Thoughtful Thursday: Positive Intervention

June 5, 2008 at 11:00 pm | Posted in attitudes, children, Creative Crayon Club, dads, Families, Family Time, Focused Fridays, Fun Activities, GEM Parenting Secrets, moms, Mothers, Motivational Monday, parents, peer pressure, relationships, respect, responsibilities, Self Esteem, siblings, teenagers, Thoughtful Thursday, Tweens | 1 Comment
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I used Positive Intervention to stop over exuberance at a birthday party

Last weekend I had my youngest child’s birthday party.  We had twelve children including my two youngest. 

At one point we were playing Castle- the kids had played musical dress ups, and from there we evolved into castle with my daughter being the queen.  There were two knights having a jousting competition.  One child to began to take the jousting just a bit too far.  Rather than stand back watch and hope things would end up OK.  Or stop everything and single out the over jouster by telling him in front of everyone to calm down, I intervened.  I announced a short break for the jousters to everyone.  I took the overly exuberant knight by the hand away from everyone else.  I had him sit upstairs with me for five minutes to calm down.  When we came back down, I resumed the activity with simply saying we were done taking the five-minute break.

This is a perfect example of positive intervention.  No one was disciplined; no one was punished or made to feel bad in any way.  I simply intervened.  When you use positive intervention as one of your main principles of parenting you have only one course to go.  That is to create, instill, and maintain high self-esteem in your children.

What have you done lately that was positive intervention?  Why not share with others, and if you do I will personally respond back.

  

Wisdom Wednesday: What is Natural Self-Esteem?

June 4, 2008 at 2:08 am | Posted in attitudes, children, Creative Crayon Club, dads, Families, Family Time, GEM Parenting Secrets | 1 Comment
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www.GEMParenting.com

What is Natural Self-Esteem?

I am a busy mother filled with all the daily tasks that seem to overwhelm us and have more things in a day than can be done.  I could be constantly question myself about my parenting.  But instead, I have a rather calm, well-managed life that is so busy no one can keep up.  How in the world can I have life that is so contradictory?  Simple – my family and I have natural high self-esteem.  And you can have this too.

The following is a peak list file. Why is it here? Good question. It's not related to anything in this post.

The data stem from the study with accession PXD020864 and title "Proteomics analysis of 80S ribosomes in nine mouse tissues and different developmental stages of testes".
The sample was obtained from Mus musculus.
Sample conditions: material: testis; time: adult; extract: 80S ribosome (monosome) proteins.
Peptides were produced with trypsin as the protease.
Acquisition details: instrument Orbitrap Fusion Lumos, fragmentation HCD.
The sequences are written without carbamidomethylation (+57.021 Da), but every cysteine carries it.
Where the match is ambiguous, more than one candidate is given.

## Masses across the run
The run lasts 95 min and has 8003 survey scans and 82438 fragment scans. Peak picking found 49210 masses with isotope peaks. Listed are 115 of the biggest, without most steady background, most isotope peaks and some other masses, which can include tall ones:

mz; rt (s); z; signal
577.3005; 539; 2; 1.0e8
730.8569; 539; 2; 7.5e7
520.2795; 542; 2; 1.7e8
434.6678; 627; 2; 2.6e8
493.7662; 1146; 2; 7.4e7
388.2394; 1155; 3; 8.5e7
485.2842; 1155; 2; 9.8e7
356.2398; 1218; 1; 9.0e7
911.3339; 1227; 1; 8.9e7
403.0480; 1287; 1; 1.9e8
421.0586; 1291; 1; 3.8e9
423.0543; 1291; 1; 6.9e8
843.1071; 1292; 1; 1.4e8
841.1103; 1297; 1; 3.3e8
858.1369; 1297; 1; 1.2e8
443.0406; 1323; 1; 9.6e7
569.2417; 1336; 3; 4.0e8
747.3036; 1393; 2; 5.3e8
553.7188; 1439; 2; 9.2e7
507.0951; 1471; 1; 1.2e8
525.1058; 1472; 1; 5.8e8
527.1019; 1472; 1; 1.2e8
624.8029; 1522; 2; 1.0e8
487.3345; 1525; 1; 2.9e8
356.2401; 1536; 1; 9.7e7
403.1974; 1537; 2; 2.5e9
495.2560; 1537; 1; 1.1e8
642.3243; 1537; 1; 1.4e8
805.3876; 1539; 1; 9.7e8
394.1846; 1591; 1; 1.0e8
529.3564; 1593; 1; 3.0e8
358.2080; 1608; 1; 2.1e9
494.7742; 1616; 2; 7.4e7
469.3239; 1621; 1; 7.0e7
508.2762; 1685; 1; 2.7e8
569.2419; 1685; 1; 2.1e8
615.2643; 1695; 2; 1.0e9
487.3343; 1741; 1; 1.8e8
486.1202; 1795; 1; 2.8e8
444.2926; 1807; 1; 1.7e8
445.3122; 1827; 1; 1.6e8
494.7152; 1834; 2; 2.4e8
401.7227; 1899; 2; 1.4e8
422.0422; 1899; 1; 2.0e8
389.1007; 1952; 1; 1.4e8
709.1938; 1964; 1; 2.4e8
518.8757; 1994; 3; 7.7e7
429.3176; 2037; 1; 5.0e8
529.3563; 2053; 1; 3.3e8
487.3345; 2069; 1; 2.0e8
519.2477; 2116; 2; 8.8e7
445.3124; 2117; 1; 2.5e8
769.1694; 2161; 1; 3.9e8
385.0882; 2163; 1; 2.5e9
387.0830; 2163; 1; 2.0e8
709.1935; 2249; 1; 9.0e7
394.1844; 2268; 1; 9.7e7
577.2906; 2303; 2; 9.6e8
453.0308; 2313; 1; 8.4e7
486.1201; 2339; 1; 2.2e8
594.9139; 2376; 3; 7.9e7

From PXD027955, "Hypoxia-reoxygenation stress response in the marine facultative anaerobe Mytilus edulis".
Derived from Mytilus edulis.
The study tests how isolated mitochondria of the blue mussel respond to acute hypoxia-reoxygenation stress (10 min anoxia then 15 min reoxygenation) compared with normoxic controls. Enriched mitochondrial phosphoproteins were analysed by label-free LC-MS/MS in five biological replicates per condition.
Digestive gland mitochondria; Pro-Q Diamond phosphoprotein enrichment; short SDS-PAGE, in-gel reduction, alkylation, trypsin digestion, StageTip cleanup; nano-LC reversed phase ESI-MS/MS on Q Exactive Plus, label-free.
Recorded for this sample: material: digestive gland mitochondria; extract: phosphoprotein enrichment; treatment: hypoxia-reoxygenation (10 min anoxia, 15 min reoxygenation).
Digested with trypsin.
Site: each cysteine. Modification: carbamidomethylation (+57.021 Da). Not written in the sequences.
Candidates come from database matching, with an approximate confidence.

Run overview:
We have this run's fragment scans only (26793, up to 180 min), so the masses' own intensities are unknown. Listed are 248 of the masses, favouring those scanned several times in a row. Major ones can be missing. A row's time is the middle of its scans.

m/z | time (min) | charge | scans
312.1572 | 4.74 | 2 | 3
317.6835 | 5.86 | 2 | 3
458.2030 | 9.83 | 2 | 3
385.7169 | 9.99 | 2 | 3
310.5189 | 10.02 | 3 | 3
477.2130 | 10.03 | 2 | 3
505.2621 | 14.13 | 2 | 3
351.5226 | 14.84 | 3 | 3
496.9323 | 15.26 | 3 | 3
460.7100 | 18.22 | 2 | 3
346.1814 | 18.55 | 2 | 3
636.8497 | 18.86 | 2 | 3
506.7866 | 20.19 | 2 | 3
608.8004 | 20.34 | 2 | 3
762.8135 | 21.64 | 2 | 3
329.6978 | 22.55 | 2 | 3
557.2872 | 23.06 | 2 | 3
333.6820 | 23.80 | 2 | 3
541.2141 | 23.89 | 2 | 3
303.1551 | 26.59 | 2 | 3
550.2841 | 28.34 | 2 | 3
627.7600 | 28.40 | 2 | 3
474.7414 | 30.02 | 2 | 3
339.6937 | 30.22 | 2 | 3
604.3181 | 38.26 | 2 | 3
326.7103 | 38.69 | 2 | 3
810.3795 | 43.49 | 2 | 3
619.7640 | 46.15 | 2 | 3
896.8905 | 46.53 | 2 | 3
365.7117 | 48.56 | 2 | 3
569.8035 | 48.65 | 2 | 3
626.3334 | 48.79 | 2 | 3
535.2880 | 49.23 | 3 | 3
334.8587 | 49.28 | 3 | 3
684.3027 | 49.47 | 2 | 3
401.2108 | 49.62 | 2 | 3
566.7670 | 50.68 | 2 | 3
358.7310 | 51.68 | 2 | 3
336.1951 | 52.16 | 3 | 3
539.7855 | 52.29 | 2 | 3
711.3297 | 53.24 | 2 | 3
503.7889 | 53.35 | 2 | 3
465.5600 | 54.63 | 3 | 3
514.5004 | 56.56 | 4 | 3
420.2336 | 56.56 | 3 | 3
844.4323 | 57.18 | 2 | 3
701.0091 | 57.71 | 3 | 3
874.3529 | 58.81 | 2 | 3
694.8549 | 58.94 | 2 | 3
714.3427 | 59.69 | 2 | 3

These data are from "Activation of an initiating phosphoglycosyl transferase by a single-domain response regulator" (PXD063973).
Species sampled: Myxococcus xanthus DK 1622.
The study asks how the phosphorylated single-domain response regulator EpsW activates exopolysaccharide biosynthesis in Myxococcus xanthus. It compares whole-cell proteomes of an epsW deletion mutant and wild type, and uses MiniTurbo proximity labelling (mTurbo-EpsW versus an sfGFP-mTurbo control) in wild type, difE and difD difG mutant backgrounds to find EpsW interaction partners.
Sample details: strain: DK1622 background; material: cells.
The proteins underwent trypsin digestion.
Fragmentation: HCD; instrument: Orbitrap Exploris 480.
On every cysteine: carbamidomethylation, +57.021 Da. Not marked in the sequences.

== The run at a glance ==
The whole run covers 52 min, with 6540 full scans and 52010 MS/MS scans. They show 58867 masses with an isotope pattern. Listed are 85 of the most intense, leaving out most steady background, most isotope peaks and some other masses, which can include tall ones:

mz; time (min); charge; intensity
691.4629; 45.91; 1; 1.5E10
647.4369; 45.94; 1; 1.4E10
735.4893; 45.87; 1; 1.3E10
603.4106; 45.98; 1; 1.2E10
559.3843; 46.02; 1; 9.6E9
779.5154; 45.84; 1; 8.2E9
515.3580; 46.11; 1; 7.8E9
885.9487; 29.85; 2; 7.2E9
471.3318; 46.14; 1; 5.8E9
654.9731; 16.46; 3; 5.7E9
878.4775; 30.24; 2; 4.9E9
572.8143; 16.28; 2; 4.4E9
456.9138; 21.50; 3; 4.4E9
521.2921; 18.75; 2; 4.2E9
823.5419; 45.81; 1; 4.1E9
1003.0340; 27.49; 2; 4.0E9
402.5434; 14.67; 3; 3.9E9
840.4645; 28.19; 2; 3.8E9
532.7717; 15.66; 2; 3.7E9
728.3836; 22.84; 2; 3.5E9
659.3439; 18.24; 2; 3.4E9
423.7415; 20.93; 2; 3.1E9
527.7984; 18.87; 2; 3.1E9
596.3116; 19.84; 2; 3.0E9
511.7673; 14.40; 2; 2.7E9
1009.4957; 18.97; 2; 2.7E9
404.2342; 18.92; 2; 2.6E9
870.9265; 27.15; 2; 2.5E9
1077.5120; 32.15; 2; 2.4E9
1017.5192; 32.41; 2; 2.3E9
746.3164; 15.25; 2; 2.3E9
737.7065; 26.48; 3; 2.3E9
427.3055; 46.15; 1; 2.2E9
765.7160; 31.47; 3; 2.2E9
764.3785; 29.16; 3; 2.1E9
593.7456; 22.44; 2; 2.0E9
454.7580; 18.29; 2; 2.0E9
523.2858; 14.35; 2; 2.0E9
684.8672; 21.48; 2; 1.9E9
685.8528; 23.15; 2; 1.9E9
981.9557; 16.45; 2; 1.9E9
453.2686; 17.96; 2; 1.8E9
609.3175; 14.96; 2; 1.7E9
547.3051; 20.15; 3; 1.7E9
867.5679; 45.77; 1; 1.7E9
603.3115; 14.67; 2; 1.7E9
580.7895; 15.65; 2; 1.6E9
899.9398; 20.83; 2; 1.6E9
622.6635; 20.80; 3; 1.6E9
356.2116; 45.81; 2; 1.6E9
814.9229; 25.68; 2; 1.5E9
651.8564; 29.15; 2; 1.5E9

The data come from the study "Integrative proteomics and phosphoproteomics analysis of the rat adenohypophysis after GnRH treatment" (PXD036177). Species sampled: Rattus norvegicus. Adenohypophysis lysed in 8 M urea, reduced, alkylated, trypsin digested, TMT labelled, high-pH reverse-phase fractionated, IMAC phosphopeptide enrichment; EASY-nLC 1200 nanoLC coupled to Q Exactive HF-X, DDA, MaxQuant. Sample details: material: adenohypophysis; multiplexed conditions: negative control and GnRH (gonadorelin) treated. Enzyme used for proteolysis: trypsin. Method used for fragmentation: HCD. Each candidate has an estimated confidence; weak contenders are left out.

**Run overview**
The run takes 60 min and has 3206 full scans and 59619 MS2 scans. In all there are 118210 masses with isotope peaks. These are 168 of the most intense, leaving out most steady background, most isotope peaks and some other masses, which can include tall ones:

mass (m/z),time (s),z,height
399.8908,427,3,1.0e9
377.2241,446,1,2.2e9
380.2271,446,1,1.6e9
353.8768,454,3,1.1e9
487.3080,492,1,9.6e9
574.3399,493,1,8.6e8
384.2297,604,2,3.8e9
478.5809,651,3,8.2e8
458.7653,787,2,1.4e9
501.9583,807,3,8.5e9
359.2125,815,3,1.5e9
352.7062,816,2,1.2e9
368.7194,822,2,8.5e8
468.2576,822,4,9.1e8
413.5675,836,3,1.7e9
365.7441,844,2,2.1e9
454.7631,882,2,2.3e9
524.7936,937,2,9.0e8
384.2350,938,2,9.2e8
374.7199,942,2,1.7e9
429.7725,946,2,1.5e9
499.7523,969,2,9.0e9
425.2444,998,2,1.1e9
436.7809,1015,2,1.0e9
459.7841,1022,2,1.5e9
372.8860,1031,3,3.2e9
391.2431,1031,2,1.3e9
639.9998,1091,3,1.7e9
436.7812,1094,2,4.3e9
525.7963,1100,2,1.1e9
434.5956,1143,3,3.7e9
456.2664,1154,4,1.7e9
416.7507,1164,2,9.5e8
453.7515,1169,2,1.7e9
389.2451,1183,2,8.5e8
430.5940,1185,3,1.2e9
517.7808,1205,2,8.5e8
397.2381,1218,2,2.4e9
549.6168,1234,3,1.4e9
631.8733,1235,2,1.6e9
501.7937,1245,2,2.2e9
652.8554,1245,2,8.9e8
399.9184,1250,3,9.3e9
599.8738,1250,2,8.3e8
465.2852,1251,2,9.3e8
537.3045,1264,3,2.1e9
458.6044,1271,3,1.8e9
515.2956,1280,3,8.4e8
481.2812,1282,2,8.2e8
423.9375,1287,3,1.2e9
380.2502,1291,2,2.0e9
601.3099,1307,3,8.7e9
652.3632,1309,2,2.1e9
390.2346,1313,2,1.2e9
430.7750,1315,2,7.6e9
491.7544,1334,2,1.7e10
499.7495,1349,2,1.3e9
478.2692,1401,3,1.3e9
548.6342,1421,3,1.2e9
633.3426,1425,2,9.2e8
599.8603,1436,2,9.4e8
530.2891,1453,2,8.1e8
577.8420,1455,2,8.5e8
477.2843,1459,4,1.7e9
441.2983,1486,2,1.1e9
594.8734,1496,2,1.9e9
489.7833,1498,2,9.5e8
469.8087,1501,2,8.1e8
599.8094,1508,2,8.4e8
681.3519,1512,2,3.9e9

In the dark ages of my life- from BC, you know “before children” – to AD, that means “all done” having children- there was a time when I was a psychotherapist.  And I had a specialty-high self-esteem. 

When you have low self-esteem your entire life is affected.  Life just does not work out the way you want it to.  You are continually trying to improve your life.  You are never satisfied and you know that you are not measuring up to others.  You need constant reinforcement.  Life is a task to get through and others have it but you don’t.

The “it” others have is natural high self-esteem.  Now I am not saying that you personally have low self-esteem; I am saying that our media has made low self-esteem a rampant part of our culture. 

Rather than go on with my angst about low self-esteem I want to get to a solution.  I want to get away from developing low self-esteem in our children to allowing and encouraging them to live a life of fulfillment and confidence.

I have been teaching these fundamental principles of parenting with natural high self-esteem. I call these principles the 5 GEMs of parenting with natural high self-esteem. They are:

1.     Process vs. Product

2.     Respect vs. Assumed Authority

3.     Positive Intervention vs. Discipline

4.     Love of Right Now vs. Love of What Might Be

5.     Strong Morals and Values vs. Going with the Flow

All of these 5 GEMs are about communicating the value of your parenting in such a way that your children actually understand what natural high self-esteem is and how to keep it.

Parents who have joined the teleclasses and programs, listened to the podcasts, or have been private clients with GEM Parenting (that’s the company I have started) have had wonderful changes in their lives and their children’s lives.